glucas is exactly correct, but to supplement his answer I have this piece of code I've used myself to make here doc insertion a little smarter.
This advice, coupled with sh-electric-here-document-mode enabled, make it so that if you type two chevrons the automatic here doc will be created, but then if the next character you type is another chevron, it will ...
This is the correct behaviour. .bash_profile is for so-called login shells. Like when you log in to your computer in text mode, or in a terminal emulator to a different computer via ssh or telnet or ...
.bashrc is meant for non-login shells, like when you are already logged in and start a new xterm, or in this case emacs' shell mode.
Usually the ....
This is caused by sh-electric-here-document-mode. When enabled, << will insert a here document skeleton.
This is enabled by default. You can disable it with a hook, such as:
(add-hook 'sh-mode-hook (lambda () (sh-electric-here-document-mode -1)))
The code below use a font-lock rule with a function instead of a regexp, the function search for occurrences of $VAR but only when they are inside a double-quoted string. The function (syntax-ppss) is used to determine this.
The font-lock rule use the prepend flag to add itself on top of the existing string highlighting. (Note that many packages use t for ...
In addition to the points made by @pingi, you can also use a separate configuration file that will be loaded only for the emacs shell (M-x shell):
From the manual page (emacs) Interactive Shell:
Emacs sends the new shell the contents of the file
‘~/.emacs_SHELLNAME’ as input, if it exists, where SHELLNAME is the name
of the file that the shell was ...
According to https://lists.gnu.org/archive/html/emacs-orgmode/2015-11/msg00425.html ob-sh was renamed ob-shell in org 8.2 ... and I cite from there:
org-babel-get-header was removed in 0d000f5 (babel: small change in
API., 2015-10-29), but the old ob-sh.el is still trying to call it.
That means you should replace (sh . t) by (shell . t) in your call of ...
The ^ noise is coming from various terminal control characters in your shell prompt. Try echo $PS1 to see the full sequence, and try e.g. export PS1='$ ' to see that a simpler prompt string removes that particular problem.
For the encoding, you might try making utf-8 your preferred encoding:
Setting up the prompt
The -i flag requests that Bash run in interactive mode, which requires a terminal. The solution is to leave the shell-command-switch variable at its default value, which is just -c.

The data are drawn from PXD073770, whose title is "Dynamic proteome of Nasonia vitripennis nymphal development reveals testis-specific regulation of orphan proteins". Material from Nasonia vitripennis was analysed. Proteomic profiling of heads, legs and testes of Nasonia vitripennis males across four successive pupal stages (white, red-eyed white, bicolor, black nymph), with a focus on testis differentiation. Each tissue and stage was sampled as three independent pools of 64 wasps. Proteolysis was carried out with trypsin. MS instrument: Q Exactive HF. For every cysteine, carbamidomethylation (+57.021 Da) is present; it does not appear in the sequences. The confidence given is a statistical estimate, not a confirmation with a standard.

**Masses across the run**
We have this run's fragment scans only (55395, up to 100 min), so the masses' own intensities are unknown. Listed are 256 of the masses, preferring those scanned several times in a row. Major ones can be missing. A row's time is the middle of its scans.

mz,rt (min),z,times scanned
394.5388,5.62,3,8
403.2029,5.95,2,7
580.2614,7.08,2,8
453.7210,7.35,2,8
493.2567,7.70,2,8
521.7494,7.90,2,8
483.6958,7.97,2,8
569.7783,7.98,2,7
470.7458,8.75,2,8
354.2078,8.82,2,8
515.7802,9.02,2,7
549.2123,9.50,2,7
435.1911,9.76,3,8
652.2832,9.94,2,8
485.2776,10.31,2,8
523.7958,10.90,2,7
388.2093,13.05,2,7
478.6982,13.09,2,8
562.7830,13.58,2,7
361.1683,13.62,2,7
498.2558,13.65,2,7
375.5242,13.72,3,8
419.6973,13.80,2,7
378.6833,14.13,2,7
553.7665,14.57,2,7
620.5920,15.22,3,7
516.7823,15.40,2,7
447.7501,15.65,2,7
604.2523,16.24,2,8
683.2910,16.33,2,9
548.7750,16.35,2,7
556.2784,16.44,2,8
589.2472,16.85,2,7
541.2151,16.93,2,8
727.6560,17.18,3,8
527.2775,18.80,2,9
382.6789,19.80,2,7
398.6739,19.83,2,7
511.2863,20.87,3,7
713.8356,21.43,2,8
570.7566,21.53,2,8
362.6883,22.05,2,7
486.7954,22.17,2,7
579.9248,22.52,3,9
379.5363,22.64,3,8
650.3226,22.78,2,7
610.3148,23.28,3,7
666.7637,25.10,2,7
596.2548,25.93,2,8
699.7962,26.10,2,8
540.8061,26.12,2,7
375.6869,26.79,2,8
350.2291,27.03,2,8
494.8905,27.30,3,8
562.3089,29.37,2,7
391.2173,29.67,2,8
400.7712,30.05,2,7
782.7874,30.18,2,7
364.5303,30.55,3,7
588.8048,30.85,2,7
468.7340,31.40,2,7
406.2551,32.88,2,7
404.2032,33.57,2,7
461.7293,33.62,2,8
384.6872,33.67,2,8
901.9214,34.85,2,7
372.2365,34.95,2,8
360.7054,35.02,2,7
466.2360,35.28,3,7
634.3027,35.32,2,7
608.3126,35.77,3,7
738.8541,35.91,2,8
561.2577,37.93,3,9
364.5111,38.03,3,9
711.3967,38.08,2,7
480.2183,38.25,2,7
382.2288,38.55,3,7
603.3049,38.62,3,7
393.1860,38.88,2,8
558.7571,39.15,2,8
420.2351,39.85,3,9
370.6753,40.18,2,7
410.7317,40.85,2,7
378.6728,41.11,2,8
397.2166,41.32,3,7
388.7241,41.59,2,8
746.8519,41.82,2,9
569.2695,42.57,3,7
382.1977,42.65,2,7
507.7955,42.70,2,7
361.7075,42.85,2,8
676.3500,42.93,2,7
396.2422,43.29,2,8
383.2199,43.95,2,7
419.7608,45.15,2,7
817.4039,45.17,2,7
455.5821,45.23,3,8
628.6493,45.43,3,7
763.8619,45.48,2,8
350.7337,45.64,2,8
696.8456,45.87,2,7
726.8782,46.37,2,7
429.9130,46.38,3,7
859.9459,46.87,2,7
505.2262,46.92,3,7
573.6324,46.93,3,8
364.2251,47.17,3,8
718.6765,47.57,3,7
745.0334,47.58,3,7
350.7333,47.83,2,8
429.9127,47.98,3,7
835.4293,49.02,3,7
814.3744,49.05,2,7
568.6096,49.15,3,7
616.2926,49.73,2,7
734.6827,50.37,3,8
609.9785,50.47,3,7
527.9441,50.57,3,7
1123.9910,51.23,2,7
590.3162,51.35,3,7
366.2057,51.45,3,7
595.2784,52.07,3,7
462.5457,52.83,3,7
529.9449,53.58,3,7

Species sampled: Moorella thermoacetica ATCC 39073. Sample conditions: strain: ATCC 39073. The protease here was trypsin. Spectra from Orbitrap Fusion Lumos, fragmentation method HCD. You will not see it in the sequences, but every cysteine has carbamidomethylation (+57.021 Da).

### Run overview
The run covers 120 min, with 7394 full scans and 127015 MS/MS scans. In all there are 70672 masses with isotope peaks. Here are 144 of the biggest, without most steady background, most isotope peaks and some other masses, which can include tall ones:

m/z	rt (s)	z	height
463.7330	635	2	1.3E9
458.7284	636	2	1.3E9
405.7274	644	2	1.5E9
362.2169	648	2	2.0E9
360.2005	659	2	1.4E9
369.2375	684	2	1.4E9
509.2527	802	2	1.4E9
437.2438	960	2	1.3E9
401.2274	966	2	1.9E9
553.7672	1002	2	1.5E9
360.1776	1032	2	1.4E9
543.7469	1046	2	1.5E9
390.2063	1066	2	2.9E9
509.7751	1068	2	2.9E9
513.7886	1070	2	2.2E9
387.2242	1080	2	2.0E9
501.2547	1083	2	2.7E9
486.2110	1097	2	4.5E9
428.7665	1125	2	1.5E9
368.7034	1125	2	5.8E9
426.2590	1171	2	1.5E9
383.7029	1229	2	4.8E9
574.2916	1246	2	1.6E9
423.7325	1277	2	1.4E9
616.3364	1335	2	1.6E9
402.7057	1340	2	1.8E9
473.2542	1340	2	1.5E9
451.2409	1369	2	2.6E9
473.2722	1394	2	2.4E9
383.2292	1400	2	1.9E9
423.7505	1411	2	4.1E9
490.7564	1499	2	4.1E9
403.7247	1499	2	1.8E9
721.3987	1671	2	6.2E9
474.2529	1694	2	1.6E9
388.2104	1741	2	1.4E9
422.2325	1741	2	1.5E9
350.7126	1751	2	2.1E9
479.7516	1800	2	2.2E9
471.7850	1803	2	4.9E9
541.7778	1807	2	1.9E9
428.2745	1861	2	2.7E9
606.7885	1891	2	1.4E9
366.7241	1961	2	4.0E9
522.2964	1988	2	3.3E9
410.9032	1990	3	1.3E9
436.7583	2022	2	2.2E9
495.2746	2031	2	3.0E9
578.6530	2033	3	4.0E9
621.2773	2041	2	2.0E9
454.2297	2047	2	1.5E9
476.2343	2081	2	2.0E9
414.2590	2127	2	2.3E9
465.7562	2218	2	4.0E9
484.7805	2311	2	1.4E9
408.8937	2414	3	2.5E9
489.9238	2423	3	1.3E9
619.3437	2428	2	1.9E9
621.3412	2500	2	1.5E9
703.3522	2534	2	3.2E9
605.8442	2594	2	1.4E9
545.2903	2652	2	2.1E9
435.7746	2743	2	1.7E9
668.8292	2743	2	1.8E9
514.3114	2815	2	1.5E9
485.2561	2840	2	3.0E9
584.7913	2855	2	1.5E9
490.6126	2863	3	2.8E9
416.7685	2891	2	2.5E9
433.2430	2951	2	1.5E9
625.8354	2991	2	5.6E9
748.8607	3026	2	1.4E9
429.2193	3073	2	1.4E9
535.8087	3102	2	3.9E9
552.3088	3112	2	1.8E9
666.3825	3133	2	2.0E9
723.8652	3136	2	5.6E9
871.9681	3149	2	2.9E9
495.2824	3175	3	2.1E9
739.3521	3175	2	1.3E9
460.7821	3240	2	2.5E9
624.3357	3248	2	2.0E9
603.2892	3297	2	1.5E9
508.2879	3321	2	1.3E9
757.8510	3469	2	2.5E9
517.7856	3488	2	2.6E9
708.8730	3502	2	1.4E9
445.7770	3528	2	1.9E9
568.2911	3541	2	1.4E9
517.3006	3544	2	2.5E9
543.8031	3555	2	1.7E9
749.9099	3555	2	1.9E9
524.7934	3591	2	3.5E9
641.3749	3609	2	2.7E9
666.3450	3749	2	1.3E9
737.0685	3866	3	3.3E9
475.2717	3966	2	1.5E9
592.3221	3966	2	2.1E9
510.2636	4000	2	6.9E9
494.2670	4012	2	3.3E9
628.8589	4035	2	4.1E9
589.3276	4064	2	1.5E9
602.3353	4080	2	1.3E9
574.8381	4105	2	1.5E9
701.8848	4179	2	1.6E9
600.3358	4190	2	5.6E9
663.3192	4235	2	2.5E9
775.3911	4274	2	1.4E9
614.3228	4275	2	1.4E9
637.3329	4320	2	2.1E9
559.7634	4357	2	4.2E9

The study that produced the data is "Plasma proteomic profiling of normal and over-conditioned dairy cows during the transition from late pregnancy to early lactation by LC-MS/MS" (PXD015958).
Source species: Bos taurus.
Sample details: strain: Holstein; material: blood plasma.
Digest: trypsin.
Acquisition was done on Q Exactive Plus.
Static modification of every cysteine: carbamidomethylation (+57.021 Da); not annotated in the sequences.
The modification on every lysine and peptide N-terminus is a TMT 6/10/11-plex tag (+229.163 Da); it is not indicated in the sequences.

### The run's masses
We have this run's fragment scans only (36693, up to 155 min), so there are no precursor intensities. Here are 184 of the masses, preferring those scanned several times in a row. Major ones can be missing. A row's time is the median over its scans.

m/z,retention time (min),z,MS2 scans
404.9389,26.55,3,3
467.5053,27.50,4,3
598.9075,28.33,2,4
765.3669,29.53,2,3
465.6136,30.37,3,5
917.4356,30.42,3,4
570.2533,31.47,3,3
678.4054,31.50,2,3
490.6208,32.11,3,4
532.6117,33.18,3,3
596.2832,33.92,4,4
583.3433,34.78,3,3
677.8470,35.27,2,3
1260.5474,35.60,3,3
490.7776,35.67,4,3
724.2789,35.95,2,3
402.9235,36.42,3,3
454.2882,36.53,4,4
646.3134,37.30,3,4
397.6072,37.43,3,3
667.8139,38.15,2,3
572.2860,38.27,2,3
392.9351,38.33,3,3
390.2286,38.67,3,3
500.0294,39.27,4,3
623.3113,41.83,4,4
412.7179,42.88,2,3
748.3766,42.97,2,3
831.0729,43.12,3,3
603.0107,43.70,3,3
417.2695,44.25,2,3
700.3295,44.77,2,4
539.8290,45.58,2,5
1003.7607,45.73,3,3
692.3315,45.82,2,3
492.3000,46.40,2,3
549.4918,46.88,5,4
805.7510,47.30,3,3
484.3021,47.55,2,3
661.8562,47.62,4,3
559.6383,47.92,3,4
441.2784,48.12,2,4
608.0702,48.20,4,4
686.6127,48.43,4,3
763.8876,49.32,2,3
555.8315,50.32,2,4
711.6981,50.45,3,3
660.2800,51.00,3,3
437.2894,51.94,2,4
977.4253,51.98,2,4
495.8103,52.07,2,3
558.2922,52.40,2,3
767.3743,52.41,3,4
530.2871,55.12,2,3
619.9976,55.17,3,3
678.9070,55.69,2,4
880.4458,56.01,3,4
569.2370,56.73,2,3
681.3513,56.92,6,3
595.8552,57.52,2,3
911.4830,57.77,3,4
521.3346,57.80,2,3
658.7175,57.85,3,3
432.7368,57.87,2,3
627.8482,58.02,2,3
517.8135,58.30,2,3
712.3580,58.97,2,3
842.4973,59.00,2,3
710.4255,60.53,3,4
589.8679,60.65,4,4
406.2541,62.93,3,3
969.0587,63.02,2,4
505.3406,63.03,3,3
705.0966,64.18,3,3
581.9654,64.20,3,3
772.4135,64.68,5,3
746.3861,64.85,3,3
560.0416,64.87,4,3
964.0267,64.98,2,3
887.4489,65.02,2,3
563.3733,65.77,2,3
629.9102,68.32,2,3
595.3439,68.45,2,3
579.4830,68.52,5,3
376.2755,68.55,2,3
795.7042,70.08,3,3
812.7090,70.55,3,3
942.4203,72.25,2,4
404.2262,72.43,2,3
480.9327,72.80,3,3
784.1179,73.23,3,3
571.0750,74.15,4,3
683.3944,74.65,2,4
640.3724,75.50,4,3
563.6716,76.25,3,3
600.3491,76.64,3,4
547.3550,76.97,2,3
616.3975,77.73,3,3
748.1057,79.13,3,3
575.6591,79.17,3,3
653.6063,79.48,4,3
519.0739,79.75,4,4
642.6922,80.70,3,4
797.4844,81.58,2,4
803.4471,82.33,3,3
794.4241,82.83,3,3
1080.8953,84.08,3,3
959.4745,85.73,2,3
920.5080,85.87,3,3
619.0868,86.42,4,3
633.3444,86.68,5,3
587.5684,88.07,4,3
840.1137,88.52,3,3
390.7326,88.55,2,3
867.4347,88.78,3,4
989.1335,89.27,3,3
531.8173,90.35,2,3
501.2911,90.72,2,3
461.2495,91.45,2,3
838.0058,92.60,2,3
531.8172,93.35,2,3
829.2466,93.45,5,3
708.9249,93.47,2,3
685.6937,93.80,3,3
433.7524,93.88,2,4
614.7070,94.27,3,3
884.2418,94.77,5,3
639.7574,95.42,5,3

If you really need to run Bash in interactive mode, you will need to run it in a pseudo-terminal, by using start-file-process with process-connection-type bound to t.
Thanks J David for forcing me to look more deeply.
flycheck.el defines sh-bash, the checker used for bash; and that has a next-checker known as sh-shellcheck. Ans, as Jordon is points out, that invokes shellcheck
Poking around in 2 reveals how to supress warning in a selective manner:
# shellcheck disable=SC2029
ssh foo "$@"
You're nearly there; you have a :prologue set, via exec 2>&1, to capture both stdout and stderr. To finish this, you just need two things:
:results: output to inform Babel that you want the results from what gets written out, not by what the code returns; and
:epilogue "true", to do what you're doing above with || true unilaterally and always without ...
I had this exact same problem but it had nothing to do with RVM on ( which I also have ) on my Ubuntu-16.10 machine. It was related to by custom prompt (PS1)
The issue was the prompt PS1.
This fix : https://stackoverflow.com/questions/6954479/emacs-tramp-doesnt-work
Essentially in your .bashrc
case "$TERM" in
Although it is not clearly documented in its man page, emacsclient doesn't seem to accept a full command (i.e. program + arguments) as the alternate editor, only a program.
You could write a small shell script:
exec emacs -q -nw "$@"
and use it as the alternate editor:
export EDITOR='emacsclient -a PATH_TO_YOUR_SCRIPT'
You can't copy-paste between Emacs and a shell without using a system-wide copy-paste facility. Text terminals in general do not provide a copy-paste facility.
It seems that you're running this terminal Emacs in a terminal window in a window environment. Window environments do provide copy-paste; that's what happens when you use the mouse. However, this ...